PASSCHENDALE – ROBERT JOSEPH LYONS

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PASSCHENDALE  – ROBERT JOSEPH LYONS

“A tiny town in Flanders Fields, Belgium that sadly became a household name during the Great War, for all the wrong reasons. More than 450,000 casualties were counted for in only 100 days, including 38,000 Australians, for a gain of barely eight kilometres.” (from the webpage Flanders Fields 14-18)

One of the soldiers was a young man from Cooktown. His name was Robert Joseph Lyons.

Robert was born in Cooktown in 1892. His father Michael Lyons had arrived in Cooktown in February 1884 to take up the position of Town Clerk with the Cooktown Municipal Council. He was married to Mary Corser from a well-known family in Maryborough. Five children had been born before the move to Cooktown. Mary already had family here as her sister was married to Bartley Fahey, the sub-Collector of Customs from 1875 to 1885.  By 1893, the family was residing in Hope Street in a house named “Rockview”. Four more children had arrived, Robert being the last.

Robert was educated at St Mary’s Convent School in Helen Street and as a boarder at St Joseph’s College in Nudgee. Once he had passed his Queensland Public servant’s examinations he gained employment as the assistant  clerk of Petty Sessions in the Justice and Mines  Department in Cooktown. No doubt he would have spent this leisure time participating in all the opportunities available to young men in town at that time. Outings to Finch Bay, cricket matches at the Botanical Gardens, picnics at Aldebury on the railway line, shooting ducks at Keatings’ Lagoon, rowing across the river to North Shore, plus roller skating and dances at the Federal Hall.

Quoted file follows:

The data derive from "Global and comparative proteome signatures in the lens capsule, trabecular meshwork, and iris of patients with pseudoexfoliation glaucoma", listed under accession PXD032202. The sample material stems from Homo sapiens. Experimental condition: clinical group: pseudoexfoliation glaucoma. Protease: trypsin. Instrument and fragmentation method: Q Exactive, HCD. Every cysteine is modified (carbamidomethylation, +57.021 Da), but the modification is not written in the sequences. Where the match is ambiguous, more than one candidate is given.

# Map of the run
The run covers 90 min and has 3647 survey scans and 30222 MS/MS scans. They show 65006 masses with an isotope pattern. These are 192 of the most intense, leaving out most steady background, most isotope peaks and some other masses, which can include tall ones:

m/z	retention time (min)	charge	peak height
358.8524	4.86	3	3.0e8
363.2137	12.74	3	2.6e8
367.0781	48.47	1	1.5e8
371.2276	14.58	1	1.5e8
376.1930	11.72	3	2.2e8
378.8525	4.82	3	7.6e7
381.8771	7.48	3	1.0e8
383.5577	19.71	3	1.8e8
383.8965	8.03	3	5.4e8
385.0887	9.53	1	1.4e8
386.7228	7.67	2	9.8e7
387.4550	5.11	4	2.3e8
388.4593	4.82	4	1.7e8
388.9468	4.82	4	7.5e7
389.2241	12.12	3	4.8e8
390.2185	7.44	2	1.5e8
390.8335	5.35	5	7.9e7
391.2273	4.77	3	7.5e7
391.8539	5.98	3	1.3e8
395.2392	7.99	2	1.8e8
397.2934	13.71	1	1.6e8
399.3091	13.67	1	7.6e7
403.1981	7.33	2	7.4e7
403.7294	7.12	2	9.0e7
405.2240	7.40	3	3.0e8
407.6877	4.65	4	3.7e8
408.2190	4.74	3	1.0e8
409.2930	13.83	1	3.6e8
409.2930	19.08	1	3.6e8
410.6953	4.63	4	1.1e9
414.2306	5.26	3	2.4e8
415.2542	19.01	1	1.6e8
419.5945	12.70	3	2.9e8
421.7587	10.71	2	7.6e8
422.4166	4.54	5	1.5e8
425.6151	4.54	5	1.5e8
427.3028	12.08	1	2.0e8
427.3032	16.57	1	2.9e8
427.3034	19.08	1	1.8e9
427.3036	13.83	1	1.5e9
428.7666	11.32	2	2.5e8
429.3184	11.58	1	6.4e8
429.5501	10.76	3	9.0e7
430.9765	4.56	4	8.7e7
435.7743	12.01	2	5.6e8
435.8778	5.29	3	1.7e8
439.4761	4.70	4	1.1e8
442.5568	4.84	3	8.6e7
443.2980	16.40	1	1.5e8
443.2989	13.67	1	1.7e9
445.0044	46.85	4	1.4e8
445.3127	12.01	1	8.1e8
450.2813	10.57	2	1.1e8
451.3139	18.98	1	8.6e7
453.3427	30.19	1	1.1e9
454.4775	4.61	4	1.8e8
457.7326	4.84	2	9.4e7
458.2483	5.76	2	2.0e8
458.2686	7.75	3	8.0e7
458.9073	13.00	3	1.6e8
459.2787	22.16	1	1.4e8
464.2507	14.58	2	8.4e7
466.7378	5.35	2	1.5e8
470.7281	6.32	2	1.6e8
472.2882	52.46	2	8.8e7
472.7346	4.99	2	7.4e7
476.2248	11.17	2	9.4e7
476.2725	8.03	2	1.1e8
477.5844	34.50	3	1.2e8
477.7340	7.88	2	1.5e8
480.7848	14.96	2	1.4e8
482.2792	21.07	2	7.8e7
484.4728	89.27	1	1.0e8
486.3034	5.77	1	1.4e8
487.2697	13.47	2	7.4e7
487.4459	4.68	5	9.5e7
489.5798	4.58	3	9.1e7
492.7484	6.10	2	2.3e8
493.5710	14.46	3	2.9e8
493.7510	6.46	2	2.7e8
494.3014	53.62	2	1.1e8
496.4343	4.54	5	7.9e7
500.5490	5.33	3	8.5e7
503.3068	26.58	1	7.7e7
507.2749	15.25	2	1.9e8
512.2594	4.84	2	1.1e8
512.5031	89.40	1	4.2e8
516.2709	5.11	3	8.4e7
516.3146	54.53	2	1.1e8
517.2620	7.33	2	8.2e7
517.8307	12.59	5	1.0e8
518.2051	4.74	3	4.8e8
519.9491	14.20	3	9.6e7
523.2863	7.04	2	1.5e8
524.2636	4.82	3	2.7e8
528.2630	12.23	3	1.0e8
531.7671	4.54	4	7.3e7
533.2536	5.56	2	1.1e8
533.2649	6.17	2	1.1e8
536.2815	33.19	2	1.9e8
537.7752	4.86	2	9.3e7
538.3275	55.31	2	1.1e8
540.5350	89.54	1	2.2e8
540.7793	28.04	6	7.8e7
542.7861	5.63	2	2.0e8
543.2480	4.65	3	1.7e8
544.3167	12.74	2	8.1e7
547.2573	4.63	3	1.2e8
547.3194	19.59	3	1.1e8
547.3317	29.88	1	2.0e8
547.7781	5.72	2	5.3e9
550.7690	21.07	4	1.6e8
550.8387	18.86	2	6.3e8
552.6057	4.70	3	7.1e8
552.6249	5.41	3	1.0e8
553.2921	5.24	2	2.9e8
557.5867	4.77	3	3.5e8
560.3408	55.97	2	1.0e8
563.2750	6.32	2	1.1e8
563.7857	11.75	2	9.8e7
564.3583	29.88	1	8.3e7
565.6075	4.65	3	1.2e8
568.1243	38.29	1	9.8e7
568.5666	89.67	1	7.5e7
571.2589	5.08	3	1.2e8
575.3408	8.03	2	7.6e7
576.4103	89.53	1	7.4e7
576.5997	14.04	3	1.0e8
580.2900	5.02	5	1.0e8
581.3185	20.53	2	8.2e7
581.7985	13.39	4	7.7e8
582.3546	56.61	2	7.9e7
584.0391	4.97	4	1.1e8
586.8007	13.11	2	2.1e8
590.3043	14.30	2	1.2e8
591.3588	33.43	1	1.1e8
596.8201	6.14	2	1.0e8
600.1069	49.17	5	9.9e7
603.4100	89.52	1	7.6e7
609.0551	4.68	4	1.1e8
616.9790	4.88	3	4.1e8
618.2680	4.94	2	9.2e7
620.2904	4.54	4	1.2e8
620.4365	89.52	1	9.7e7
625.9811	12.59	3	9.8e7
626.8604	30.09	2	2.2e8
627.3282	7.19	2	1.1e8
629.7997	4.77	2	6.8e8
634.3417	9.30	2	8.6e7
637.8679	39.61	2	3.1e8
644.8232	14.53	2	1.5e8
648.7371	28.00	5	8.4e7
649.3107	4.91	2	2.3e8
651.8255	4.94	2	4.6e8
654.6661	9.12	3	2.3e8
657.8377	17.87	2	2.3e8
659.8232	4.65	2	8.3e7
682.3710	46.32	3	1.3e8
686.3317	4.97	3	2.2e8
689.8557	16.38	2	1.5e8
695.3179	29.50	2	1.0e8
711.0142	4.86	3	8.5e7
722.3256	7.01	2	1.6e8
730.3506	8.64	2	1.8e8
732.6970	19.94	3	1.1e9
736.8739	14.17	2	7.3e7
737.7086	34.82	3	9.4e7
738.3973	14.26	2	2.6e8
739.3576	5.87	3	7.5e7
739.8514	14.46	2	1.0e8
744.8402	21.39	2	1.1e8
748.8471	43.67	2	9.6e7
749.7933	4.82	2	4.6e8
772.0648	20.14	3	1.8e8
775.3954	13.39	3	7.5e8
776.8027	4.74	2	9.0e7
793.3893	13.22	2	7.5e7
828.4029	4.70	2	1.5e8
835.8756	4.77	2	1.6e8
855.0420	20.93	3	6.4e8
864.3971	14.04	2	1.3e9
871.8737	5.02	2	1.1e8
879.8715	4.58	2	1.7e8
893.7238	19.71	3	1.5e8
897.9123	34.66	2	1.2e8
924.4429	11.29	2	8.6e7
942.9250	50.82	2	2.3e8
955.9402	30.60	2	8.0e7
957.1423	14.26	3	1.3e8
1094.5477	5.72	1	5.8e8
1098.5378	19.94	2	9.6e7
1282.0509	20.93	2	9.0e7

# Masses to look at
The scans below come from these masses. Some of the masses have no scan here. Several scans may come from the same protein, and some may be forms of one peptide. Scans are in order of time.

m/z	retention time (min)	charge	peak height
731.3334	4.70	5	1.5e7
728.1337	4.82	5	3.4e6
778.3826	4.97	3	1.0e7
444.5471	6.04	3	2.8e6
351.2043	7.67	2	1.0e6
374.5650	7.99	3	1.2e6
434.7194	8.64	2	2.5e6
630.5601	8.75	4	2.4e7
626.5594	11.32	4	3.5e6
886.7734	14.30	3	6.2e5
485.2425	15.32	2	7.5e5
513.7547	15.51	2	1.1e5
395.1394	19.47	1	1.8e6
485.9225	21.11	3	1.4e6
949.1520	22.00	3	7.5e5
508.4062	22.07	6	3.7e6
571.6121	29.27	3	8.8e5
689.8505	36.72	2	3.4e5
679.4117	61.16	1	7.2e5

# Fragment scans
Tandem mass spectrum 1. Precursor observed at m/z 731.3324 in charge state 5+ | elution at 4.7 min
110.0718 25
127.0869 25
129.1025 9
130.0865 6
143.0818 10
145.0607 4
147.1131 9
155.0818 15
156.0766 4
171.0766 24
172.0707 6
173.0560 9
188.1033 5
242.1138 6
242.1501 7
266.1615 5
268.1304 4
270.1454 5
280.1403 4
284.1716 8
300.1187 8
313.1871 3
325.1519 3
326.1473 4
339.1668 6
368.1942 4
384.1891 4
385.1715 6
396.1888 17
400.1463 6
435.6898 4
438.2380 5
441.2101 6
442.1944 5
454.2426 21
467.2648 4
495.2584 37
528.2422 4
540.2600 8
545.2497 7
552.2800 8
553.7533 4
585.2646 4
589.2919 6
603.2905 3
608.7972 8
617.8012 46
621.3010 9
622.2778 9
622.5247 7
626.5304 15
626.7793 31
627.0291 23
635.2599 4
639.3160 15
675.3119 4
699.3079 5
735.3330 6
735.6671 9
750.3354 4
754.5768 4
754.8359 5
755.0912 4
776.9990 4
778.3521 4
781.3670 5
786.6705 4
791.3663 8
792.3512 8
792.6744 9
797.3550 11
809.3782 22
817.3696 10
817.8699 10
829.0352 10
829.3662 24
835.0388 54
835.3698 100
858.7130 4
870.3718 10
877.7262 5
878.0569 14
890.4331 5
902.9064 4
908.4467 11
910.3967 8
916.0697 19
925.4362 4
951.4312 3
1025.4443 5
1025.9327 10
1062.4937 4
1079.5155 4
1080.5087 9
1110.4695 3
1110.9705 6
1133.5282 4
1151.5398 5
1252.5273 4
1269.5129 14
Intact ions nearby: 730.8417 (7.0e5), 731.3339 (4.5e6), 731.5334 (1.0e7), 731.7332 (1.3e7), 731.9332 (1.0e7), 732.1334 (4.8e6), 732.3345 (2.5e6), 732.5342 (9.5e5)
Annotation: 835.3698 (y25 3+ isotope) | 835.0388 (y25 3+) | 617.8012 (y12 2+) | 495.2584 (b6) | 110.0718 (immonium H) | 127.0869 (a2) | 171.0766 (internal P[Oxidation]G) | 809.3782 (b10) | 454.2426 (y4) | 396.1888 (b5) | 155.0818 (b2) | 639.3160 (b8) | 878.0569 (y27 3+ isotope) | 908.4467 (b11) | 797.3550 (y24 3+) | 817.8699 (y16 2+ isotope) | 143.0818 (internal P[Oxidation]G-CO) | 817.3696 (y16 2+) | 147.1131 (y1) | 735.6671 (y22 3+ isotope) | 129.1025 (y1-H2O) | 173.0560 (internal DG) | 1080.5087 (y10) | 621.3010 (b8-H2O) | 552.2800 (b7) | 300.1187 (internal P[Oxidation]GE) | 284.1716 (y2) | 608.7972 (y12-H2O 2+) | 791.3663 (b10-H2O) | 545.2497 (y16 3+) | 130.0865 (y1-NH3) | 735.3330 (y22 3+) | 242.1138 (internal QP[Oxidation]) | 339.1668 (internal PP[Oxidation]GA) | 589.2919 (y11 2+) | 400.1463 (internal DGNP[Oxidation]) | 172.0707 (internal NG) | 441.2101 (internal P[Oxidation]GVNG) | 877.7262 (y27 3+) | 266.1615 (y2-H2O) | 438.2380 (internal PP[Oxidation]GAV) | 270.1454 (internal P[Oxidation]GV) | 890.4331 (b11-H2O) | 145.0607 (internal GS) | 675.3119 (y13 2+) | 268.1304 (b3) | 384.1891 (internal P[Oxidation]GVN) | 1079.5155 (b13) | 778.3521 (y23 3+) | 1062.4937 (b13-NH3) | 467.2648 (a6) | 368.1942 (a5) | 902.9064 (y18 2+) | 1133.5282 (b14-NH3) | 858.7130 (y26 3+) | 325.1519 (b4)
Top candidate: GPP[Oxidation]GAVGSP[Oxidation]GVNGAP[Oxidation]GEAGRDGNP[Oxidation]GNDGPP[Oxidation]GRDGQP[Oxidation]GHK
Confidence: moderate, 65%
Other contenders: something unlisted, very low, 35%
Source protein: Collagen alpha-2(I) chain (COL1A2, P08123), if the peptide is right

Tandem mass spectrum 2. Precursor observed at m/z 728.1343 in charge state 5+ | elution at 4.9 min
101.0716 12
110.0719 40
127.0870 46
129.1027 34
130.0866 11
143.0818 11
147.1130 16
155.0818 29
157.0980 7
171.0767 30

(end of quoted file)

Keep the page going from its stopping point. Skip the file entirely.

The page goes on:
Robert was 5ft 8” tall with blue eyes and brown hair. He had enlisted in the 47th Battalion on 8th May 1916. He had left Australia with the 8th Reinforcement and joined the Company in Belgium on 27th July 1917. He was shot through the head by a sniper while on outpost duty on the morning on August 8th and was carried back and buried in a soldier’s cemetery at a place called Derry House near Wytachaete, between Messines and Ypres.

His grave number is No 122.

He was twenty five years old.

 

Compiled by Marge Scully from documents held at the Cooktown Historical Society, the National Archives and the Australian War Memorial at Canberra.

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